Brussels is a multifaceted environment, that offers a great variety of amusements and events all year around.
Nonetheless, one great attraction the city offers for free is its architecture and its cultural heritage. It’s easy to recognize the different historical and architectural styles just by taking a stroll in the city. The most striking design is probably the art deco and art nouveau one, that dominates the city from the Grand Place to the outer suburbs. From the Belgian revolution on, Brussels started to expand and develop very quickly, absorbing the newest trends, attracting creativity from all over Europe and reflecting more and more the importance the city was acquiring at an international level. Brussels was becoming the centre of innovation, promoting technology and art; the middle class was investing especially in art, reshaping the image of the city with gorgeous buildings in art deco and nouveau style, which still characterize the streets of the capital. The push to innovation and change keeps being a central element in the development of the city, that presents modern and dynamic skyscrapers and constructions close to older ones, combining past and tradition with modernity.
Among the various smaller artistic trends that combined in the city, it is still possible to spot the Flemish gothic, neogothic and classicism around. A good way of getting to know these styles is visiting the many churches scattered around Brussels: they represent a concrete witness of the passing of time and of the adaptation of the city to different historical periods and mindsets. The perfect occasion for these tours will be the weekend of the 3rd and 4th of June. In fact the city promotes a program called “Open Churches”, that allows people to visit several of these religious buildings, many of which are usually closed to the public. The event also aims to enhance and promote Belgian’s religious heritage and history.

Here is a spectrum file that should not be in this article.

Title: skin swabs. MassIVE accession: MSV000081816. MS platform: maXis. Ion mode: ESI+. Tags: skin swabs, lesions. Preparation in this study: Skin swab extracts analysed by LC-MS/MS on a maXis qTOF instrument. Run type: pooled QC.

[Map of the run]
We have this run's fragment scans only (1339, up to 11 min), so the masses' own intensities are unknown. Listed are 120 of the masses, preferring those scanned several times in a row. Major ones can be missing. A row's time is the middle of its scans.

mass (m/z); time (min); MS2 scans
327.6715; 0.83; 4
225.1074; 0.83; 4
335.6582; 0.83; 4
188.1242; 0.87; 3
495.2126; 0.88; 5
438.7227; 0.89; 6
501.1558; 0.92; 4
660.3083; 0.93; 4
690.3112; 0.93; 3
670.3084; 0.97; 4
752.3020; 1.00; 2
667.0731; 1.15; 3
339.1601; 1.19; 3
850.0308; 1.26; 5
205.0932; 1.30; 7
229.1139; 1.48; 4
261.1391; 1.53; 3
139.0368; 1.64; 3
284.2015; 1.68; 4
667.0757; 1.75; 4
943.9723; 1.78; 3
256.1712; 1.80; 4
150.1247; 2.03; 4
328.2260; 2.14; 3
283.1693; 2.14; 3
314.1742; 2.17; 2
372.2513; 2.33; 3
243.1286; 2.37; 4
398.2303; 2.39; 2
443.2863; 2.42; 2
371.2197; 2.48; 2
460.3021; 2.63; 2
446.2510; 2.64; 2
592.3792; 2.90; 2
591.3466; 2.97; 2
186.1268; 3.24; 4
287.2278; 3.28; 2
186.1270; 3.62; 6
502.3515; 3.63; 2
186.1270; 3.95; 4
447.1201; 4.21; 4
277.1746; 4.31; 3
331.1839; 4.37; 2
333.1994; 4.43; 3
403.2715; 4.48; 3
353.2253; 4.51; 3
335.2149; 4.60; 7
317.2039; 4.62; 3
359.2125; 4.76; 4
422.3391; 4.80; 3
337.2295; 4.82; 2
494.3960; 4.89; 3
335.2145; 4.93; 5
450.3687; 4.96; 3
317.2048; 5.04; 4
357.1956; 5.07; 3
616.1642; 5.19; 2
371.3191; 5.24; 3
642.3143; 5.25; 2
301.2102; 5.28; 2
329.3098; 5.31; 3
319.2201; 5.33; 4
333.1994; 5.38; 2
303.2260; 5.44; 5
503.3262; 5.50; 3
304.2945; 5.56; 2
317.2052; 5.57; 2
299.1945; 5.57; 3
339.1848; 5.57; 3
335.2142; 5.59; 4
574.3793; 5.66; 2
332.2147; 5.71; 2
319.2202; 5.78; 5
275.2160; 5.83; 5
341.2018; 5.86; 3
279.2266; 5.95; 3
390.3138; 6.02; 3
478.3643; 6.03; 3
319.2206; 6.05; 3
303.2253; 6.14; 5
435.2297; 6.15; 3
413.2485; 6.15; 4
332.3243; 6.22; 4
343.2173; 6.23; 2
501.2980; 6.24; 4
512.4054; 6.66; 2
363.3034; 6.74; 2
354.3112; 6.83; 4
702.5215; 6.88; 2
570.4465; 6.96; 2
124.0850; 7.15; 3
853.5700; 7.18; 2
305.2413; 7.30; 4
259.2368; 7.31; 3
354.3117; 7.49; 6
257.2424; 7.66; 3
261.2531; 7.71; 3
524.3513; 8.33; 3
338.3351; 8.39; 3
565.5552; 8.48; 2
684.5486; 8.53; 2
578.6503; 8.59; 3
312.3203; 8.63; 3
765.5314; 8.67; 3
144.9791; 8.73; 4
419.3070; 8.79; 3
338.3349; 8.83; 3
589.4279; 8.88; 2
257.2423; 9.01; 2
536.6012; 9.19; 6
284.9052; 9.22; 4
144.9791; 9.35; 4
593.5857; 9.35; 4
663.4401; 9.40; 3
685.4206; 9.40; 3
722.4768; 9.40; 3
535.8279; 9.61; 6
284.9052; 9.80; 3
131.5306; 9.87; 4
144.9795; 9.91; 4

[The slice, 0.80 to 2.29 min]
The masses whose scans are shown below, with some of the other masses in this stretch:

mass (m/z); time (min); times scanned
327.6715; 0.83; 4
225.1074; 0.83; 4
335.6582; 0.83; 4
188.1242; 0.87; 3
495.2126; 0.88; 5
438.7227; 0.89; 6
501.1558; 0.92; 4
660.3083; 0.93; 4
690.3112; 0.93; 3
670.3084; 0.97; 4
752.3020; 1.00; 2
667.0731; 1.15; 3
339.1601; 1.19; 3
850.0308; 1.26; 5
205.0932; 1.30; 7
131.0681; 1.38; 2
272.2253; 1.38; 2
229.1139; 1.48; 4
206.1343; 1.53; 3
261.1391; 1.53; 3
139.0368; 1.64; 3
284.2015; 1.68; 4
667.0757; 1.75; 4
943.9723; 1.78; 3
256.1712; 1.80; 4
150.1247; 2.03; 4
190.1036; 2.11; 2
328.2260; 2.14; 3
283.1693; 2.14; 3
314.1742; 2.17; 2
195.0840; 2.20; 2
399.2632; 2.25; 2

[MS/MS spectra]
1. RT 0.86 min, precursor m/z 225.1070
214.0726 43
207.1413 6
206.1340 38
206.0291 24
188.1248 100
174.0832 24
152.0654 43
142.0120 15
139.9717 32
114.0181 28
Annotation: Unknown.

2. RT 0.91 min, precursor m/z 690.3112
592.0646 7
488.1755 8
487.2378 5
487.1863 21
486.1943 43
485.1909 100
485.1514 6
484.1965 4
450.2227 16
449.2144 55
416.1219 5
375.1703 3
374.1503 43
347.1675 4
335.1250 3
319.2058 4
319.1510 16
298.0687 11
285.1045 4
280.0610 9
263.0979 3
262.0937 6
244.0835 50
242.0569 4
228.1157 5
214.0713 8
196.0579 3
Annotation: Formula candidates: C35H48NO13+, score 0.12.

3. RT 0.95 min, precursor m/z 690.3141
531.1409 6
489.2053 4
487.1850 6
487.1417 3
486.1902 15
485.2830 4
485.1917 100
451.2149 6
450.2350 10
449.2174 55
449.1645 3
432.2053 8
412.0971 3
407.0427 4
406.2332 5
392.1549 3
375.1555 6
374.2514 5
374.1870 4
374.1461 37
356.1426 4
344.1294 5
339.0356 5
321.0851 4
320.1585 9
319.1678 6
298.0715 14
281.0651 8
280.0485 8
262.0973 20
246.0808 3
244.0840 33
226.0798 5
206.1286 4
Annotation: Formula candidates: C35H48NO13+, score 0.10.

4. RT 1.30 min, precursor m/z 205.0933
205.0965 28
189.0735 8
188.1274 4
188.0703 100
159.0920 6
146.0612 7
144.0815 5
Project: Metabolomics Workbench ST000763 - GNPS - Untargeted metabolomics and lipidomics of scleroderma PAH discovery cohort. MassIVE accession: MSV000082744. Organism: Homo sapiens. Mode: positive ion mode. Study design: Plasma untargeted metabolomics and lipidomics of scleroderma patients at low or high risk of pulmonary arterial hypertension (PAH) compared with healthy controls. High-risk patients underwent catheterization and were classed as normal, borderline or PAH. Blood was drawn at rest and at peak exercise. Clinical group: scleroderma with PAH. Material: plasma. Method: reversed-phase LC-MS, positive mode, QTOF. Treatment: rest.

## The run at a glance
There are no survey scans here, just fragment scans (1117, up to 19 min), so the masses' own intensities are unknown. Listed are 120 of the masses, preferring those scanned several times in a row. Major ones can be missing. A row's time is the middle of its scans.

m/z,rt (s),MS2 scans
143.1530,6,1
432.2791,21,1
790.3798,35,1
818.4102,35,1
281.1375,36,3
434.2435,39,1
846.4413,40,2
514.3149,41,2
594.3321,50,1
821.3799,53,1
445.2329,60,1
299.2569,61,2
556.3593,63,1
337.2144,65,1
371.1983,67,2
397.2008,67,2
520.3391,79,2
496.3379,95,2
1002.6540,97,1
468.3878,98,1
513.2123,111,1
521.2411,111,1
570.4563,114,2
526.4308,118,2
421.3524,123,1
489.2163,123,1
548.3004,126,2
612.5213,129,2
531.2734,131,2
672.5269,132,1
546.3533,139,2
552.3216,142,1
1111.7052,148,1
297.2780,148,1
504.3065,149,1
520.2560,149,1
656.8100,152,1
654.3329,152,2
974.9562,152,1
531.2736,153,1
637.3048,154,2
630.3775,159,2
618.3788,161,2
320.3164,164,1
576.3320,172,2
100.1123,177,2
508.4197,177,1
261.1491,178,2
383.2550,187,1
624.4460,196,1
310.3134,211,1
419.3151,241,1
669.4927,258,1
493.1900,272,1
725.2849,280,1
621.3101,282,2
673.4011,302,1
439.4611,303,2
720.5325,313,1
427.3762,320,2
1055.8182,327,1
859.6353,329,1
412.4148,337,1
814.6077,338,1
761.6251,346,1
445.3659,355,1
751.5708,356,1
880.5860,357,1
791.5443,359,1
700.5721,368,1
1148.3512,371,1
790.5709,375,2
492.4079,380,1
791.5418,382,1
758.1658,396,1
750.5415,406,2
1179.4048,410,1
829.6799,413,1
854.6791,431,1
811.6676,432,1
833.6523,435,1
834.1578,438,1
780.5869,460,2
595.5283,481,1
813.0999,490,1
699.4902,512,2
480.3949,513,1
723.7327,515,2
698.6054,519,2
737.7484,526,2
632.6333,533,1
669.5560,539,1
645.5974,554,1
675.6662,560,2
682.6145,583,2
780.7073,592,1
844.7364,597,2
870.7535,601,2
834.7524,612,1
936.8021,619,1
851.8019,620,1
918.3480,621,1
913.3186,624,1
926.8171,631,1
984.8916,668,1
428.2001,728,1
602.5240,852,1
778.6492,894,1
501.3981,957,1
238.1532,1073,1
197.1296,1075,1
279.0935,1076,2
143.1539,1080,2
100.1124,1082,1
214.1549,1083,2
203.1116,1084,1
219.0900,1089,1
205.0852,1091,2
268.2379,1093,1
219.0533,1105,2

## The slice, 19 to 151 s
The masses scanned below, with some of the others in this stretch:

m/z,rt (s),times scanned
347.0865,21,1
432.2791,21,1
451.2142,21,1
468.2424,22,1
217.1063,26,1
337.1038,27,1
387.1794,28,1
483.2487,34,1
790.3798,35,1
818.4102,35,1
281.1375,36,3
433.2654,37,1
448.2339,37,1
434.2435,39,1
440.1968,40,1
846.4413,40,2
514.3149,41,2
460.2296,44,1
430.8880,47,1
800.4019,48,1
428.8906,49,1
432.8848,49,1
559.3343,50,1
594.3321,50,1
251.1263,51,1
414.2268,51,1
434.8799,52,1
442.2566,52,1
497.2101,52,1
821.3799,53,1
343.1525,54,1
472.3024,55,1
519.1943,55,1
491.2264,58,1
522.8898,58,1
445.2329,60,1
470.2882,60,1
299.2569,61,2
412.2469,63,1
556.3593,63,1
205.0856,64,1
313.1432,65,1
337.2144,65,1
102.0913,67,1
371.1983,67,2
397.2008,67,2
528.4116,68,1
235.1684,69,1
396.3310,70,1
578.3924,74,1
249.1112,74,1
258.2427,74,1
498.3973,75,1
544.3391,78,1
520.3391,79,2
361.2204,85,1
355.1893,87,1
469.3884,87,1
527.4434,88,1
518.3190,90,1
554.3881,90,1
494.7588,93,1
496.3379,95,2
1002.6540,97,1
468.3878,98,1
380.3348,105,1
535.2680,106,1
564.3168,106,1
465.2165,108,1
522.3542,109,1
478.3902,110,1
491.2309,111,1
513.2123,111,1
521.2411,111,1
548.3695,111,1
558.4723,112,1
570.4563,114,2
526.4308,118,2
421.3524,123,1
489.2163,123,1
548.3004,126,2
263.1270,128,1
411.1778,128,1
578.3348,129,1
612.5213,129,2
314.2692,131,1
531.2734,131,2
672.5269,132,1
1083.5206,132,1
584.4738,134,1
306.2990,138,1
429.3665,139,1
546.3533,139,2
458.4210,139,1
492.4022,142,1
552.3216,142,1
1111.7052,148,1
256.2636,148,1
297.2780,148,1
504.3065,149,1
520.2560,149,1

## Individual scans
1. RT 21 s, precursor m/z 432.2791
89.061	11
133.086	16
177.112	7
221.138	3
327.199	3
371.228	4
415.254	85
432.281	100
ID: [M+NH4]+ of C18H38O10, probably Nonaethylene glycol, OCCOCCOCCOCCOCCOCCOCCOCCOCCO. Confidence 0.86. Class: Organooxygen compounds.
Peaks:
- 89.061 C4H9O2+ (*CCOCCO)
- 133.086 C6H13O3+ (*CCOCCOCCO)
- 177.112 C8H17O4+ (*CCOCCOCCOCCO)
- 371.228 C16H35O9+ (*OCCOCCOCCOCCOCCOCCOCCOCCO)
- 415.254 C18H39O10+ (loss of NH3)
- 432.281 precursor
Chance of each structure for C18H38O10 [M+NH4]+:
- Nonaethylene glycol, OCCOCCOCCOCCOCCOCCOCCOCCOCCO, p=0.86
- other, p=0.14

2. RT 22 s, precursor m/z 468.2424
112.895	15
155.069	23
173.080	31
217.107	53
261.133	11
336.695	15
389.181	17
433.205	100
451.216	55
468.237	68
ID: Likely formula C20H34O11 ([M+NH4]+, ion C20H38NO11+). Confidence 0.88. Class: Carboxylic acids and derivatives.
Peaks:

Since the city is vast and the choice is wide, we propose three possible churches for your weekend strolls around Brussels: the first one is Eglise Saint-Pierre, in Jette. Built in 1880 in neo-gothic style, this first church offers antique furniture from the 15th and 19th century, like baptismal fonts and confessionals. It will offer a guided tour for families and organ concerts. The second option is the Eglise Saint-Antoine de Padoue in Etterbeek. It was built in the first half of the 20th century in neo-gothic style and it is characterized by a suggestive and impressive size. On Sunday 4th at 11:15 it will host a multicultural celebration, gathering the francophone, Hispanic and Flemish communities. The last church of the list is l’Eglise Saint-Jacques-sur-Coudenberg, in the centre of Brussels. The church, whose first ruins are from the 12th century, is in pure 18th century classical style and perfectly matches the balanced order of Place Royal, in which it is situated. It will be open for tours on Sunday, from 12h to 17:30.
The “Open Churches” event is a great occasion, not just to learn more about art and architecture, but especially to wander around the city and access its most hidden spots.